Ever tried Boxing?


Its been a life saver for me. A sense of empowerment like nothingelse when you step into the boxing ring. Swimming? Weights? Tabata? Group Fitness Classes? Yoga?

Shift your focus from what your body can't do and what it can do at the moment. That minor setback you are dealing with right now, let it fuel you and lead to your comeback.

A quote that resonates with me and is a timely reminder “ No Athlete is truly tested until they've stared an injury in the face and come out stronger than ever” (Unknown.)

Find out more about Carin McCoy here
Beyond the Medal Ambassador

Body Positive Athlete 

  • Ann-Marie Johansen

5 Events, 2 Days totalling 42.2kms 5

Kath Jones Beyond The Medal Ambassador Author: Kath Jones , Beyond The Medal Ambassador 








Warwick pentath run. Five events. Two days. A total of 42.2km. You can run one, or all five, or any combination in between.

My goal was simple. All five, Uninjured!!


Speed is not my thing, and doing event after event back to back was certainly untested waters for me. I had no speed goals – just to finish and still be able to move was enough.

A solid race required a solid training plan. Garry Wells of the untapped runners wrote a pentath run specific training plan for myself and friends (thefive30kittens). The plan involved a lot of pentath specific training. Hills. More hills. Back to back run days. And encouragement from Garry and our team that saw me uninjured and as ready as I could be at the start line.


Race weekend and day one brought a 7am start for the first event of the weekend. A point A to point B destination half marathon. After starting in the main street of Warwick, we headed around the river and up Yangan hill – a steep, long uphill run. Thank goodness for training I had tackled this many times.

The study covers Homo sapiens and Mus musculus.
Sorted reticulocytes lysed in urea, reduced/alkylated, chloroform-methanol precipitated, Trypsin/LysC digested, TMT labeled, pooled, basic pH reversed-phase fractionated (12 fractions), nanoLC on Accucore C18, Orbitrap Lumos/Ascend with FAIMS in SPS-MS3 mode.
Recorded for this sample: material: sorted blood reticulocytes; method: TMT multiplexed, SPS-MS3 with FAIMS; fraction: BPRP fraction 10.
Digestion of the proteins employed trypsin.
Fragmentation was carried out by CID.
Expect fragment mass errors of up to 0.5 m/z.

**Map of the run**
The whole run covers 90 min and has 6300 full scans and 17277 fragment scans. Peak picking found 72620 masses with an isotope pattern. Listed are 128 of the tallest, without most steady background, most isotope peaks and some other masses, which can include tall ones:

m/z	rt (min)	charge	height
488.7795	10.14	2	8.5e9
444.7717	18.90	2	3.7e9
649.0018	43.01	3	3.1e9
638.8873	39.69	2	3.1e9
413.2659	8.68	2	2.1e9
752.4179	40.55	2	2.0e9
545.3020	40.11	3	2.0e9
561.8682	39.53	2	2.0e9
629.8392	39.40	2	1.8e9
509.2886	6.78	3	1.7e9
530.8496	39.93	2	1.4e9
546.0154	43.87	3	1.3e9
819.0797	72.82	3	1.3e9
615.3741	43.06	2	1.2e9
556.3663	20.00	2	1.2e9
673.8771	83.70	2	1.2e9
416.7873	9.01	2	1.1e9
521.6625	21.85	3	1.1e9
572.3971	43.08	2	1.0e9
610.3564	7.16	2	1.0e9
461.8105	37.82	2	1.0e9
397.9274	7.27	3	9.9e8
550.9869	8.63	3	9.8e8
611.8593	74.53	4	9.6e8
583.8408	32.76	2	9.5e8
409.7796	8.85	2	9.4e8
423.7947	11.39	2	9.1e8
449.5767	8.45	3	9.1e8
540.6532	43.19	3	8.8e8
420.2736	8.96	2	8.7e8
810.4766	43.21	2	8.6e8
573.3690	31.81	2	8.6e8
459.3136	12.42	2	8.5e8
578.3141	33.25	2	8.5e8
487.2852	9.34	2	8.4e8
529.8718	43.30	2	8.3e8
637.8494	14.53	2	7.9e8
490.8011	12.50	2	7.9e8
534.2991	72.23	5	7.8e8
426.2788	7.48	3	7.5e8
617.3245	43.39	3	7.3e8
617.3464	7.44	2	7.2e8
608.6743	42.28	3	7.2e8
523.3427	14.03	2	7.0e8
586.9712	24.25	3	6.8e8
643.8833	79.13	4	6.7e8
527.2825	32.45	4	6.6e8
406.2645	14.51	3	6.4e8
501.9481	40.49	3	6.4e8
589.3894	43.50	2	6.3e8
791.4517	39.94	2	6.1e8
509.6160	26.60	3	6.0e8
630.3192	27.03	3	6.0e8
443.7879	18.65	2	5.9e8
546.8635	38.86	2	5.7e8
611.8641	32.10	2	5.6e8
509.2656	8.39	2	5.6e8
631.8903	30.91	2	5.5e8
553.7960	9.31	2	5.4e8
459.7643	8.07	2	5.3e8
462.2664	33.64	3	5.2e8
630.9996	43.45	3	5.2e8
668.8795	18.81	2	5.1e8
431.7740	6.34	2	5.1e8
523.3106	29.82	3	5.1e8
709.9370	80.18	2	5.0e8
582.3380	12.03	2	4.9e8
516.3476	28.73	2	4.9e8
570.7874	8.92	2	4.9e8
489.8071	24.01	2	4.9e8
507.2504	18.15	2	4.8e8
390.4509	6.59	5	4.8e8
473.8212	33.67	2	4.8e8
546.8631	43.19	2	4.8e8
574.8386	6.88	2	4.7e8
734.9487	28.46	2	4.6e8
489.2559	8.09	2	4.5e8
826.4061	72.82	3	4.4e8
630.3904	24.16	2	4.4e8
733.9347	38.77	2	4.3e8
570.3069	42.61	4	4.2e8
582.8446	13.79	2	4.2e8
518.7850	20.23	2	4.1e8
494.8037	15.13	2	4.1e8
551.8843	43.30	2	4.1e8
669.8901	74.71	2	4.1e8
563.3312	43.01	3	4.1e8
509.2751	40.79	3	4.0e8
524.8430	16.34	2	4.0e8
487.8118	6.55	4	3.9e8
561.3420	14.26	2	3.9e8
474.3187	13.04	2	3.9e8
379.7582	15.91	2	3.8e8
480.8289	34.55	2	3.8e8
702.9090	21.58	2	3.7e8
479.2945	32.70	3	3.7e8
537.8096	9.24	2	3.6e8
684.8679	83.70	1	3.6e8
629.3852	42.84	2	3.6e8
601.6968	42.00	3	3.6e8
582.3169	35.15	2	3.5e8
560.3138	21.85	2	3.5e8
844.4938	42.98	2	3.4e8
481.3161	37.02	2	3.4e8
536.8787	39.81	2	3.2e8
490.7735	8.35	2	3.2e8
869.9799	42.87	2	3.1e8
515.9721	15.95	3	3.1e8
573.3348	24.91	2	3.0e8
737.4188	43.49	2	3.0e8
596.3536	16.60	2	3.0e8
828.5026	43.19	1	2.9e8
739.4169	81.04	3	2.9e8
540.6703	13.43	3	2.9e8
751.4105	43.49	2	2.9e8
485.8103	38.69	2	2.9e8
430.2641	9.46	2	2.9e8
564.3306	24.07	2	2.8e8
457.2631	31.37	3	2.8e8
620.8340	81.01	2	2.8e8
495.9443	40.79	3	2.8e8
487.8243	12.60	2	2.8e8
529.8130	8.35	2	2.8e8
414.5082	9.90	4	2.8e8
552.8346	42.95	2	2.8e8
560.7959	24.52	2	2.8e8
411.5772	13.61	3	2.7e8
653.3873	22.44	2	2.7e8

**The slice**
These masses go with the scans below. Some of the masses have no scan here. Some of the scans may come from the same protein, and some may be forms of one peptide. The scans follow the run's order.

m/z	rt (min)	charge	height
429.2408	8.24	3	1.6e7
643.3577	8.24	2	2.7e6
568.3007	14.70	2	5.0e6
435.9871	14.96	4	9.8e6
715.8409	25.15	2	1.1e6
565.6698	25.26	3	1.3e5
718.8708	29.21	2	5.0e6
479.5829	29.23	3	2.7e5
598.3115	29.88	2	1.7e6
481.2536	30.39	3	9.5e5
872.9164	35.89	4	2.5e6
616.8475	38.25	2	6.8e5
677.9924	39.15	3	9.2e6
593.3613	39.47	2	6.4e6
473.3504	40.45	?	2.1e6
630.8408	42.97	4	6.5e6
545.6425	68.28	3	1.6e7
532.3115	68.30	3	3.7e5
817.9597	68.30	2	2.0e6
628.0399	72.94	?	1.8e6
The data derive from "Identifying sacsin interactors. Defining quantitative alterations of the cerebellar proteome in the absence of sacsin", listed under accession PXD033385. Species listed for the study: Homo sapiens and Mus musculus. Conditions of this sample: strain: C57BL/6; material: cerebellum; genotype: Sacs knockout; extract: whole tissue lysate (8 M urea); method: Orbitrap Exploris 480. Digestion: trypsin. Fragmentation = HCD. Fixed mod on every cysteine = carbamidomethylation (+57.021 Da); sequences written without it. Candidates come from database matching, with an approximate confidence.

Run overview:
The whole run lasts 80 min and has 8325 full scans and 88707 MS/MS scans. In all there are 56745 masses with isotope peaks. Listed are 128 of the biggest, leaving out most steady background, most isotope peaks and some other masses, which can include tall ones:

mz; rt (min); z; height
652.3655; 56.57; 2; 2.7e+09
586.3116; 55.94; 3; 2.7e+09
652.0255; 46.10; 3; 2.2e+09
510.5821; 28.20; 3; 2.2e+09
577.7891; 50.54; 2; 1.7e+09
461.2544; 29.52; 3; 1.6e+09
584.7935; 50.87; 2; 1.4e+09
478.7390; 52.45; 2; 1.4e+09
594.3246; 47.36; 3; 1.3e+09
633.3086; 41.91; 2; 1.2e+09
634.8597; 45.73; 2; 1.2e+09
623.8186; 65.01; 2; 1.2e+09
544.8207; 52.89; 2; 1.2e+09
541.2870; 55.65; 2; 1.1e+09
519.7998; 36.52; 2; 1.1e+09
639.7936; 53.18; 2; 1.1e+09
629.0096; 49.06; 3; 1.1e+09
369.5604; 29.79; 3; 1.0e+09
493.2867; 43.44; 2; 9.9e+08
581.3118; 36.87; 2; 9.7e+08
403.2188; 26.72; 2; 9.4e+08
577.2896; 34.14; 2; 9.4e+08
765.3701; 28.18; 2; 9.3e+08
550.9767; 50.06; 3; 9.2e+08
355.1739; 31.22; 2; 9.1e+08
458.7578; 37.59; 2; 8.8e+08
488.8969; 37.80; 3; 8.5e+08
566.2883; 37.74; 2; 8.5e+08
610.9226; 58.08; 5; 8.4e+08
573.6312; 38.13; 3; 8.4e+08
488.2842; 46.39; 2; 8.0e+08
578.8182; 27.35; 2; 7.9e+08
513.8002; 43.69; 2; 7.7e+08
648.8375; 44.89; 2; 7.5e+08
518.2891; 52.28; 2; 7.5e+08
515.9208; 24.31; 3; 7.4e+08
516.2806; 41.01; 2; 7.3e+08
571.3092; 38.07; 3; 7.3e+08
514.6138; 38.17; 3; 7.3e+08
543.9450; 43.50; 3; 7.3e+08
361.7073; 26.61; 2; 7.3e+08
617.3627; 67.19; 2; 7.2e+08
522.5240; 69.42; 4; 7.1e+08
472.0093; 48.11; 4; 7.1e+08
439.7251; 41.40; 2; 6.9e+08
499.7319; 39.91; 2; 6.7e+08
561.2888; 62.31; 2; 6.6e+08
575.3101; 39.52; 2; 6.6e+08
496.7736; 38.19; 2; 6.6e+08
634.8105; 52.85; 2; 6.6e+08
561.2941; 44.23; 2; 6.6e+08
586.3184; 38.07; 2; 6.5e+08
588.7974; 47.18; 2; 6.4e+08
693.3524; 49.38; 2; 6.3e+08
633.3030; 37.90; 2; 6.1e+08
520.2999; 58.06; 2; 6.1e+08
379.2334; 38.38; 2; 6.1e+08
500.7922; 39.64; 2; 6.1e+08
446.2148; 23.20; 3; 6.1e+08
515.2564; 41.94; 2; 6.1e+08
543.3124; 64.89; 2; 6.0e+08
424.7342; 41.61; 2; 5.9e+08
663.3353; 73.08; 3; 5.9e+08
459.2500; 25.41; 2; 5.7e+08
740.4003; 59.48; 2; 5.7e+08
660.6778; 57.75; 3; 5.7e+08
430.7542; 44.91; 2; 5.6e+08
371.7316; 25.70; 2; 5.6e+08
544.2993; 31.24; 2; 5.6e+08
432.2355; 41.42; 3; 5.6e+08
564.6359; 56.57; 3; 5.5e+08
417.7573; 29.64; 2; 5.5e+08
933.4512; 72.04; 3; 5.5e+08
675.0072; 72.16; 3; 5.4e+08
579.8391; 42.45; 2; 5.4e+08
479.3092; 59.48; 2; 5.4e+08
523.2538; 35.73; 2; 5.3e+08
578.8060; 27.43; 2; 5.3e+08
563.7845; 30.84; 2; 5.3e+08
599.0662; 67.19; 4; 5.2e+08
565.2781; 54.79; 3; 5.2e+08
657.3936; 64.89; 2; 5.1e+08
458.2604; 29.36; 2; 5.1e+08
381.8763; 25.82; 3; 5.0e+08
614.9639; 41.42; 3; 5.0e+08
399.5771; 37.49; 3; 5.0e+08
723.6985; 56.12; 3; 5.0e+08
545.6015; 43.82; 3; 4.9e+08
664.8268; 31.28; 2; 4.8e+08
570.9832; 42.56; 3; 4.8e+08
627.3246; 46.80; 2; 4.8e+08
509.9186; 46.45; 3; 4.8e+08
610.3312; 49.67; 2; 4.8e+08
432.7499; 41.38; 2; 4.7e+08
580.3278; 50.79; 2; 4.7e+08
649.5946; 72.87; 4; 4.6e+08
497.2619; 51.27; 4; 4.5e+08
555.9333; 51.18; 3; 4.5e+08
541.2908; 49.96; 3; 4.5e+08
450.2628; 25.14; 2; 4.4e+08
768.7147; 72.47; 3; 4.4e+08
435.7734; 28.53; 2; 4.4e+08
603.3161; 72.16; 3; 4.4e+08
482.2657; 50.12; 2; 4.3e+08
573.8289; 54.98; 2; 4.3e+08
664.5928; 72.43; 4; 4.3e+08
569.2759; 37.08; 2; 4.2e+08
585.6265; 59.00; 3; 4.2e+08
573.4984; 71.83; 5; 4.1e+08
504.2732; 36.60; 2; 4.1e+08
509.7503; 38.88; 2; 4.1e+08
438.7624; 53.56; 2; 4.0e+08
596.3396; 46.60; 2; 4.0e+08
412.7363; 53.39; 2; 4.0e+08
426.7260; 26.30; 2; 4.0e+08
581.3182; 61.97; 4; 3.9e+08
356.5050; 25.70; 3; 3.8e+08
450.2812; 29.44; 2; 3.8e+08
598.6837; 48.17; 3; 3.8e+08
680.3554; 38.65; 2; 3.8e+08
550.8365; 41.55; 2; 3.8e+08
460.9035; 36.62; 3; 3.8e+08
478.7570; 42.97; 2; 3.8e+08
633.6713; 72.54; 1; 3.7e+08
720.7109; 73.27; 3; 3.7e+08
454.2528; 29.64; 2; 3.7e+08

As you proceeded along Yangan Road for the next 17 or so km (!), you received a visual treat. As the road opened up before you, you were greeted with a visual feast of long country roads, and incredible mountains ahead of you.

For me – this race was a race run in two halves. My first 10k was strong. I went out harder than I probably should – but it felt awesome. Local support along the early stages of the path lifted me, and I ran strong.

As the road got longer – support along the sides thinned. Hills increased. The day warmed up and I started to struggle. The moments where friends had stationed themselves with signs and cheered us on truly lifted me. By 16k I had had enough. Walk run intervals became the name of the game, and the water station cheerleaders kept me going.

As you start to enter the town of Yangan, a few hundred metres from the finish, one last hill rises before you. Knowing that we were very close to the end of the pack, it was at this moment I decided time doesn’t matter, it was the friends on the course that did. I stopped and called Em who was behind me to catch up. I do remember her yelling out “are you kidding me” as I waited. Side by side we pushed our way up the hill to cheers from the sidelines. In the end – it was Em that got me home. That last hill hurt.

We received a hero’s welcome. People on the sidelines were screaming that these were the heroes – these were the people we wanted to see! Crossing that line together was incredible. And finishing with our five30friends waiting for us on the other side made my day. Race one was done.

It was time to inhale the official race breakfast and go onto race two.


DAY ONE - RACE TWO – The Cross Country

Midday Saturday sees the start of race two. A 4.6km cross country run at the Allora golf course – approximately 20min drive from Warwick.

Being a definite back of the back runner down time between these events was short. It was a quick shower, change, refuel and leave time. I was still feeling a bit queasy from the half, so refuelling at one stage consisted of an iceblock in the shower!

The cross country course is two laps on predominately grass and gravel around a golf course. There are several short steep uphills, and some steep, rocky descents. My legs were hammered from the morning half so my race plan was to walk down the really steep declines (uninjured was my number one goal), walk up the steepest inclines and run a steady race as much as I could the rest.

Trail shoes were a winner with this run, some parts were quite rocky underfoot. The encouragement at the finish line was second to none. This is definitely the event I found the hardest all weekend. It was good to get it done.


Saturday 3pm brings race three. A 5k out and back road race that starts and finishes rather appropriately at the awesome country pub – the Sandy Creek Hotel. Pre-race we had organised for all parkrunners present to gather for a group photo. Seeing so many #parkrunadventurers was a highlight – it’s amazing how numbers in this photo have increased in size in just one year!